Registration of birth within 30 days is a free universal right that provides an opportunity for the creation of genealogy, family tree, natural justice, a credible and accurate National Population Register (NPR). It further serves as a barometer or statistical instrument we use to measure and scale up progress about children, guarantees protection of children, contributes to better planning, access to children’s rights and basic services.

Thus, the basic purpose of birth registration is to guarantee the civil status of all persons based on legal principles, through which individuals can be assured of the legitimacy and authenticity of civil status.

7.5.     Statement by the ANC NEC On Gender Based Violence

As we debate today we make a clarion call to all political parties represented here today to take up this campaign. The ANC cannot watch as our country is plagued by the scourge of violence against women and children. Our Secretary General, Cde Gwede Mantashe, said in a statement that the ANC calls to action all its structures and society at large to become actively engaged in campaigns that involve communities in the prevention of femicide, rape and child molestation. We must affirm women’s inalienable right to justice, safety, freedom and equality.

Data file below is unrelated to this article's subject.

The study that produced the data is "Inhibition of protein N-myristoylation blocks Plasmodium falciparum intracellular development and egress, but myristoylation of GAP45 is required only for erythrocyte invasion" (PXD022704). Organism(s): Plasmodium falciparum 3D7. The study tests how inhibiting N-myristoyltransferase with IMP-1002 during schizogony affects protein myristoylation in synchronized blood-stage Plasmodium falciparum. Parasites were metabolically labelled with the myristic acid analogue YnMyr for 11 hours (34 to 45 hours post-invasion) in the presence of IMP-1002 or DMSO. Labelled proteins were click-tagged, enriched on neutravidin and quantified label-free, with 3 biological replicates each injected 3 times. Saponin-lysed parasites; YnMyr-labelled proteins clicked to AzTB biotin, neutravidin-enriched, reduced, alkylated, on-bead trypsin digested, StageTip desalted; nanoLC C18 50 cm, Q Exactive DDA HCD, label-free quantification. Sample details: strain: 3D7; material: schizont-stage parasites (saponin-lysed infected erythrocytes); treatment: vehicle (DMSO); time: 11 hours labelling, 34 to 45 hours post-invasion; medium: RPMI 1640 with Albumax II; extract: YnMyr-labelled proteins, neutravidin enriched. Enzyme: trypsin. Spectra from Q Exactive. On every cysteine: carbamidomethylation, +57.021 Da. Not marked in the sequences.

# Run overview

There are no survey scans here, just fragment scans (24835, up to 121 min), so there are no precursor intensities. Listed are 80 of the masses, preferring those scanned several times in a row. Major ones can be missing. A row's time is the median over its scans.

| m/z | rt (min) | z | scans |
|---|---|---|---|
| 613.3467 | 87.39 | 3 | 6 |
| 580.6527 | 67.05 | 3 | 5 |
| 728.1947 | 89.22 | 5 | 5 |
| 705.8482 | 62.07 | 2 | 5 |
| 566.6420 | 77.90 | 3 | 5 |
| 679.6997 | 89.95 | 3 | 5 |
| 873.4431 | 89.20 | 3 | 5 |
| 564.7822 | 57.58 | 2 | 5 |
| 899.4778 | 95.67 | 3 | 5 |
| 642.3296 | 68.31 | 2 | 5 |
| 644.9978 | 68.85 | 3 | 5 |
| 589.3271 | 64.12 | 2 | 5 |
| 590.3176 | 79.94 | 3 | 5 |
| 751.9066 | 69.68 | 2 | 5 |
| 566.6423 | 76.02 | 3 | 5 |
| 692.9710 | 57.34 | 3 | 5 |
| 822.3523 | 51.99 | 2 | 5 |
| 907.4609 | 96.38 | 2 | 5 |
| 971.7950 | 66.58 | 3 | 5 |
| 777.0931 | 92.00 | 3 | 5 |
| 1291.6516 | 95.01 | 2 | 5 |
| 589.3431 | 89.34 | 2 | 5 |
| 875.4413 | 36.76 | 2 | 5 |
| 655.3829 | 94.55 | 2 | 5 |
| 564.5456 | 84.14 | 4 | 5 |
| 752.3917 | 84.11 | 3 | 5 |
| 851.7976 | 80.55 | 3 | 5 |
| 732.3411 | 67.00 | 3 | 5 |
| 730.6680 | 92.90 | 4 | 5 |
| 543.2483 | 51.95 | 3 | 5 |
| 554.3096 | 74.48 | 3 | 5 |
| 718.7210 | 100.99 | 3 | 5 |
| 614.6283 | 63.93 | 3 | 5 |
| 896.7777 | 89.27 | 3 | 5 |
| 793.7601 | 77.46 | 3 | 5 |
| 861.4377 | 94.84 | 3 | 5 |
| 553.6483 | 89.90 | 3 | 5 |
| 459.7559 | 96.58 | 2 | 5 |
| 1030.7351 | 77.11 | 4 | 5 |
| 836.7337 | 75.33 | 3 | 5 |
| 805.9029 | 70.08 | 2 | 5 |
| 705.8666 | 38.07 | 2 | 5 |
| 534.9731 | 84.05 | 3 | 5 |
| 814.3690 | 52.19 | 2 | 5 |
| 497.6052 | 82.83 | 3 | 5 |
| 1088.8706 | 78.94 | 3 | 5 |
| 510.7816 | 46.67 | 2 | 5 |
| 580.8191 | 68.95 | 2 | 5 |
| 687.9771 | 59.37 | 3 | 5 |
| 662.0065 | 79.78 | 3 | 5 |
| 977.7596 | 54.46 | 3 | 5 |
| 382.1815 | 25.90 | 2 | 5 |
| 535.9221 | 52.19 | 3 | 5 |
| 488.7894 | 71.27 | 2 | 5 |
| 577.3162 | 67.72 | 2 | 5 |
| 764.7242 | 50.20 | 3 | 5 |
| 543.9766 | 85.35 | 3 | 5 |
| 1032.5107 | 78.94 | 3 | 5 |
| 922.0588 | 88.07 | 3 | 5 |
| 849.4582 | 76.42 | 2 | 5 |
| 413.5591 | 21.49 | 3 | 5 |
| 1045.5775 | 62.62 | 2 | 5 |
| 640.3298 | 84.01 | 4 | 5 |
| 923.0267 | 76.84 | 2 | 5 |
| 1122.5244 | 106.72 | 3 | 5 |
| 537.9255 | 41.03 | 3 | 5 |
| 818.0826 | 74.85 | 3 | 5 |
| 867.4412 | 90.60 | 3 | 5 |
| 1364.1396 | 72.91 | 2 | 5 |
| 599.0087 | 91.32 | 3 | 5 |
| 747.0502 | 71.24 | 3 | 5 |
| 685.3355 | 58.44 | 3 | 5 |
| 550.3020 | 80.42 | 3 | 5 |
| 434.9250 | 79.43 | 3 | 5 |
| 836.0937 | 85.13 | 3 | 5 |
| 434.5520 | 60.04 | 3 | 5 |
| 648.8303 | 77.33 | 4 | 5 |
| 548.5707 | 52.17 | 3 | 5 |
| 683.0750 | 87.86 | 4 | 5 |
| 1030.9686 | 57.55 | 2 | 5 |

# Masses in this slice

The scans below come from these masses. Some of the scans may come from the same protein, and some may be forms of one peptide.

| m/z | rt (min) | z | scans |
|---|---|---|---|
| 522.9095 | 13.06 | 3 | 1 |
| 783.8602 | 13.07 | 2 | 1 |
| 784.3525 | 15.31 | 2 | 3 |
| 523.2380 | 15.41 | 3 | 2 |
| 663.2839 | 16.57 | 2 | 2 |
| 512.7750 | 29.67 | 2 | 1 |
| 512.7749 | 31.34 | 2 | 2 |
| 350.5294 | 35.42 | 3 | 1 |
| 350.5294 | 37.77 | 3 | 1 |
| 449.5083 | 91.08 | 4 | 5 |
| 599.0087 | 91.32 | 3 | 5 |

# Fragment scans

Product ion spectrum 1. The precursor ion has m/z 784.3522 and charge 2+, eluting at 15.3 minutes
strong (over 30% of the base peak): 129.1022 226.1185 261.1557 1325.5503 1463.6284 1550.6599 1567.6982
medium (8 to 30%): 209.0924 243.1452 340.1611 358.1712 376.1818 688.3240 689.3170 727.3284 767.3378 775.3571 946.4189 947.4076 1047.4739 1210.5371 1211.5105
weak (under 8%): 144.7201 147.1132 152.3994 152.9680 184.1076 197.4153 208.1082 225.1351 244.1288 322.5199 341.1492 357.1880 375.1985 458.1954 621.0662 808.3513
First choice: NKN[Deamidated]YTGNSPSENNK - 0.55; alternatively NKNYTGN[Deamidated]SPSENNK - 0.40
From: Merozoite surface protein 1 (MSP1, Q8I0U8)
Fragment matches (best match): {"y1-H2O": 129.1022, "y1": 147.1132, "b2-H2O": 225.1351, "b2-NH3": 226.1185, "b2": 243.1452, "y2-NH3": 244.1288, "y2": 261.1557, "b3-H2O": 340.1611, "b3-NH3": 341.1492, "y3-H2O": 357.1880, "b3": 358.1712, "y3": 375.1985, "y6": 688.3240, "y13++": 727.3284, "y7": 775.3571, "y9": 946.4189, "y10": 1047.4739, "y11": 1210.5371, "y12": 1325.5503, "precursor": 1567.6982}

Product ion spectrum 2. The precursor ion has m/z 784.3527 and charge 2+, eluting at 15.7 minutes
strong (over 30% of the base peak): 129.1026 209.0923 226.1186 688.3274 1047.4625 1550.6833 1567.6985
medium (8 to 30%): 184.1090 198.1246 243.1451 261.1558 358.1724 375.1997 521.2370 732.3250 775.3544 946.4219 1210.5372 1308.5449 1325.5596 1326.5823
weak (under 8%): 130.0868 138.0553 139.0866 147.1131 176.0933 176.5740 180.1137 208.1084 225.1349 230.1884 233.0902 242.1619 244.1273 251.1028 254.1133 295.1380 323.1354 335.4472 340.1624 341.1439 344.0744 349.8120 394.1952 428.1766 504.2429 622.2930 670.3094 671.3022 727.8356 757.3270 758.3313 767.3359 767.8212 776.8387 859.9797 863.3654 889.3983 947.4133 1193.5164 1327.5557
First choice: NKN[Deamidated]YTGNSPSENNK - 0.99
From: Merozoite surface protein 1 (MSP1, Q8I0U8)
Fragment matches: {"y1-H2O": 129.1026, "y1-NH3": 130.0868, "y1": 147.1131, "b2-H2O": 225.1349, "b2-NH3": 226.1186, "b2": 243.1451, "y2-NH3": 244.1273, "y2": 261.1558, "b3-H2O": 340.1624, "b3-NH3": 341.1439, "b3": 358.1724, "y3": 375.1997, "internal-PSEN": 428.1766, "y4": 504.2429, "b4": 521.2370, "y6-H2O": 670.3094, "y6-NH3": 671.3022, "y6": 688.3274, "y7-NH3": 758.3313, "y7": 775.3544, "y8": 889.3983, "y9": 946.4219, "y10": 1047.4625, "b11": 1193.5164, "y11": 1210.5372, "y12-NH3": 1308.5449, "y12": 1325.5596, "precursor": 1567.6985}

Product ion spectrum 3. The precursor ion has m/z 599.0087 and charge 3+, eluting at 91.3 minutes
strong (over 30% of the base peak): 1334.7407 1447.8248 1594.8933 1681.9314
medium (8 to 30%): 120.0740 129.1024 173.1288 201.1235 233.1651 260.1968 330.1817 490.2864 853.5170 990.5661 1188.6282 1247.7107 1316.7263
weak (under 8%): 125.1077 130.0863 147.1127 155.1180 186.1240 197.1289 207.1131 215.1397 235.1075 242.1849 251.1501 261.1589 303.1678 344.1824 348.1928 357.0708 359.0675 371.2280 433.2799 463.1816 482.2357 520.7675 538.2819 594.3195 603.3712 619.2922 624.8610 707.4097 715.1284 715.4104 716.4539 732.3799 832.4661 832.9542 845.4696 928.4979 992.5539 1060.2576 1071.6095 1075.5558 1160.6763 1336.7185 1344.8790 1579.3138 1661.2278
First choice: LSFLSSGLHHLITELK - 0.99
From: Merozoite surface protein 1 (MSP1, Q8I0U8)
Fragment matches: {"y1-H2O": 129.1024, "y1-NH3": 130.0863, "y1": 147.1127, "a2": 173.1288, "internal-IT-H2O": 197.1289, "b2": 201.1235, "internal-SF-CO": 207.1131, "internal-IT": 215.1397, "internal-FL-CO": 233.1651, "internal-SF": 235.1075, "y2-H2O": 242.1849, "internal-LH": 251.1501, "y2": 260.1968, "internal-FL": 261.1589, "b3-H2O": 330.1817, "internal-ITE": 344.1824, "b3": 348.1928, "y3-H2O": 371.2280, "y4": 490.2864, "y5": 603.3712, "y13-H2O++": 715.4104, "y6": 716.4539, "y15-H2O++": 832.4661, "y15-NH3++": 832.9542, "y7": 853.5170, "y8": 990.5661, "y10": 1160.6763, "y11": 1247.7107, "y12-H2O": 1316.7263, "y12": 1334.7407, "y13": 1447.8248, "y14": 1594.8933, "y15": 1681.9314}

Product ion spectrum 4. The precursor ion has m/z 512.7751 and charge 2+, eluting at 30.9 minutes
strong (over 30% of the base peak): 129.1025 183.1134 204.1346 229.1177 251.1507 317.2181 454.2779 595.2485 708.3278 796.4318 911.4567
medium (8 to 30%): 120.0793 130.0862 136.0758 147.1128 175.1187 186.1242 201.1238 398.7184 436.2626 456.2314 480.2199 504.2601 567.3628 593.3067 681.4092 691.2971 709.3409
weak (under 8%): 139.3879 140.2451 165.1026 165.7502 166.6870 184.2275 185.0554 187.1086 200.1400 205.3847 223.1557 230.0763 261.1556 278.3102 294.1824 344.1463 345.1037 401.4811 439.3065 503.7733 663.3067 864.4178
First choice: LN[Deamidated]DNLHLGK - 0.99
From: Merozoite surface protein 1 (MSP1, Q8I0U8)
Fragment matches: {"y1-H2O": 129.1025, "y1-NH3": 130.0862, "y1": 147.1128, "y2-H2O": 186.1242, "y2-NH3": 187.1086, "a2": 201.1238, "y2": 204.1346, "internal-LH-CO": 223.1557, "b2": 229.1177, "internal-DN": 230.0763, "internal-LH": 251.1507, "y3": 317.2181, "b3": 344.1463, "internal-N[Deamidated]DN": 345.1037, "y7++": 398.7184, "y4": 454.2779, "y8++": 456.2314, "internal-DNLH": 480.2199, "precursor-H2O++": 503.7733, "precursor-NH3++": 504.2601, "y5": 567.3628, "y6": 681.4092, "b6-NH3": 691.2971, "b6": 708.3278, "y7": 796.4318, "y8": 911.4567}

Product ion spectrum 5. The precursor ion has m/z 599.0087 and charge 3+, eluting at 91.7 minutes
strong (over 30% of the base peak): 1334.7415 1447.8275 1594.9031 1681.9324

This campaign, against violence on children, should assist us all to understand the value of life and that physical, mental and sexual abuse rob people of their dignity.



In closing I appeal to all survivors of gender based violence in our communities in both urban and rural areas that they should at all times break the silence, speak out and expose these perpetrators. To our communities, they should become a human shield and smell like a rose’s scent any threat of violation of children and mobilise for action lines. Gains made so far give us hope, and we believe this battle of gender based violence will be won if we work together. 


I thank you.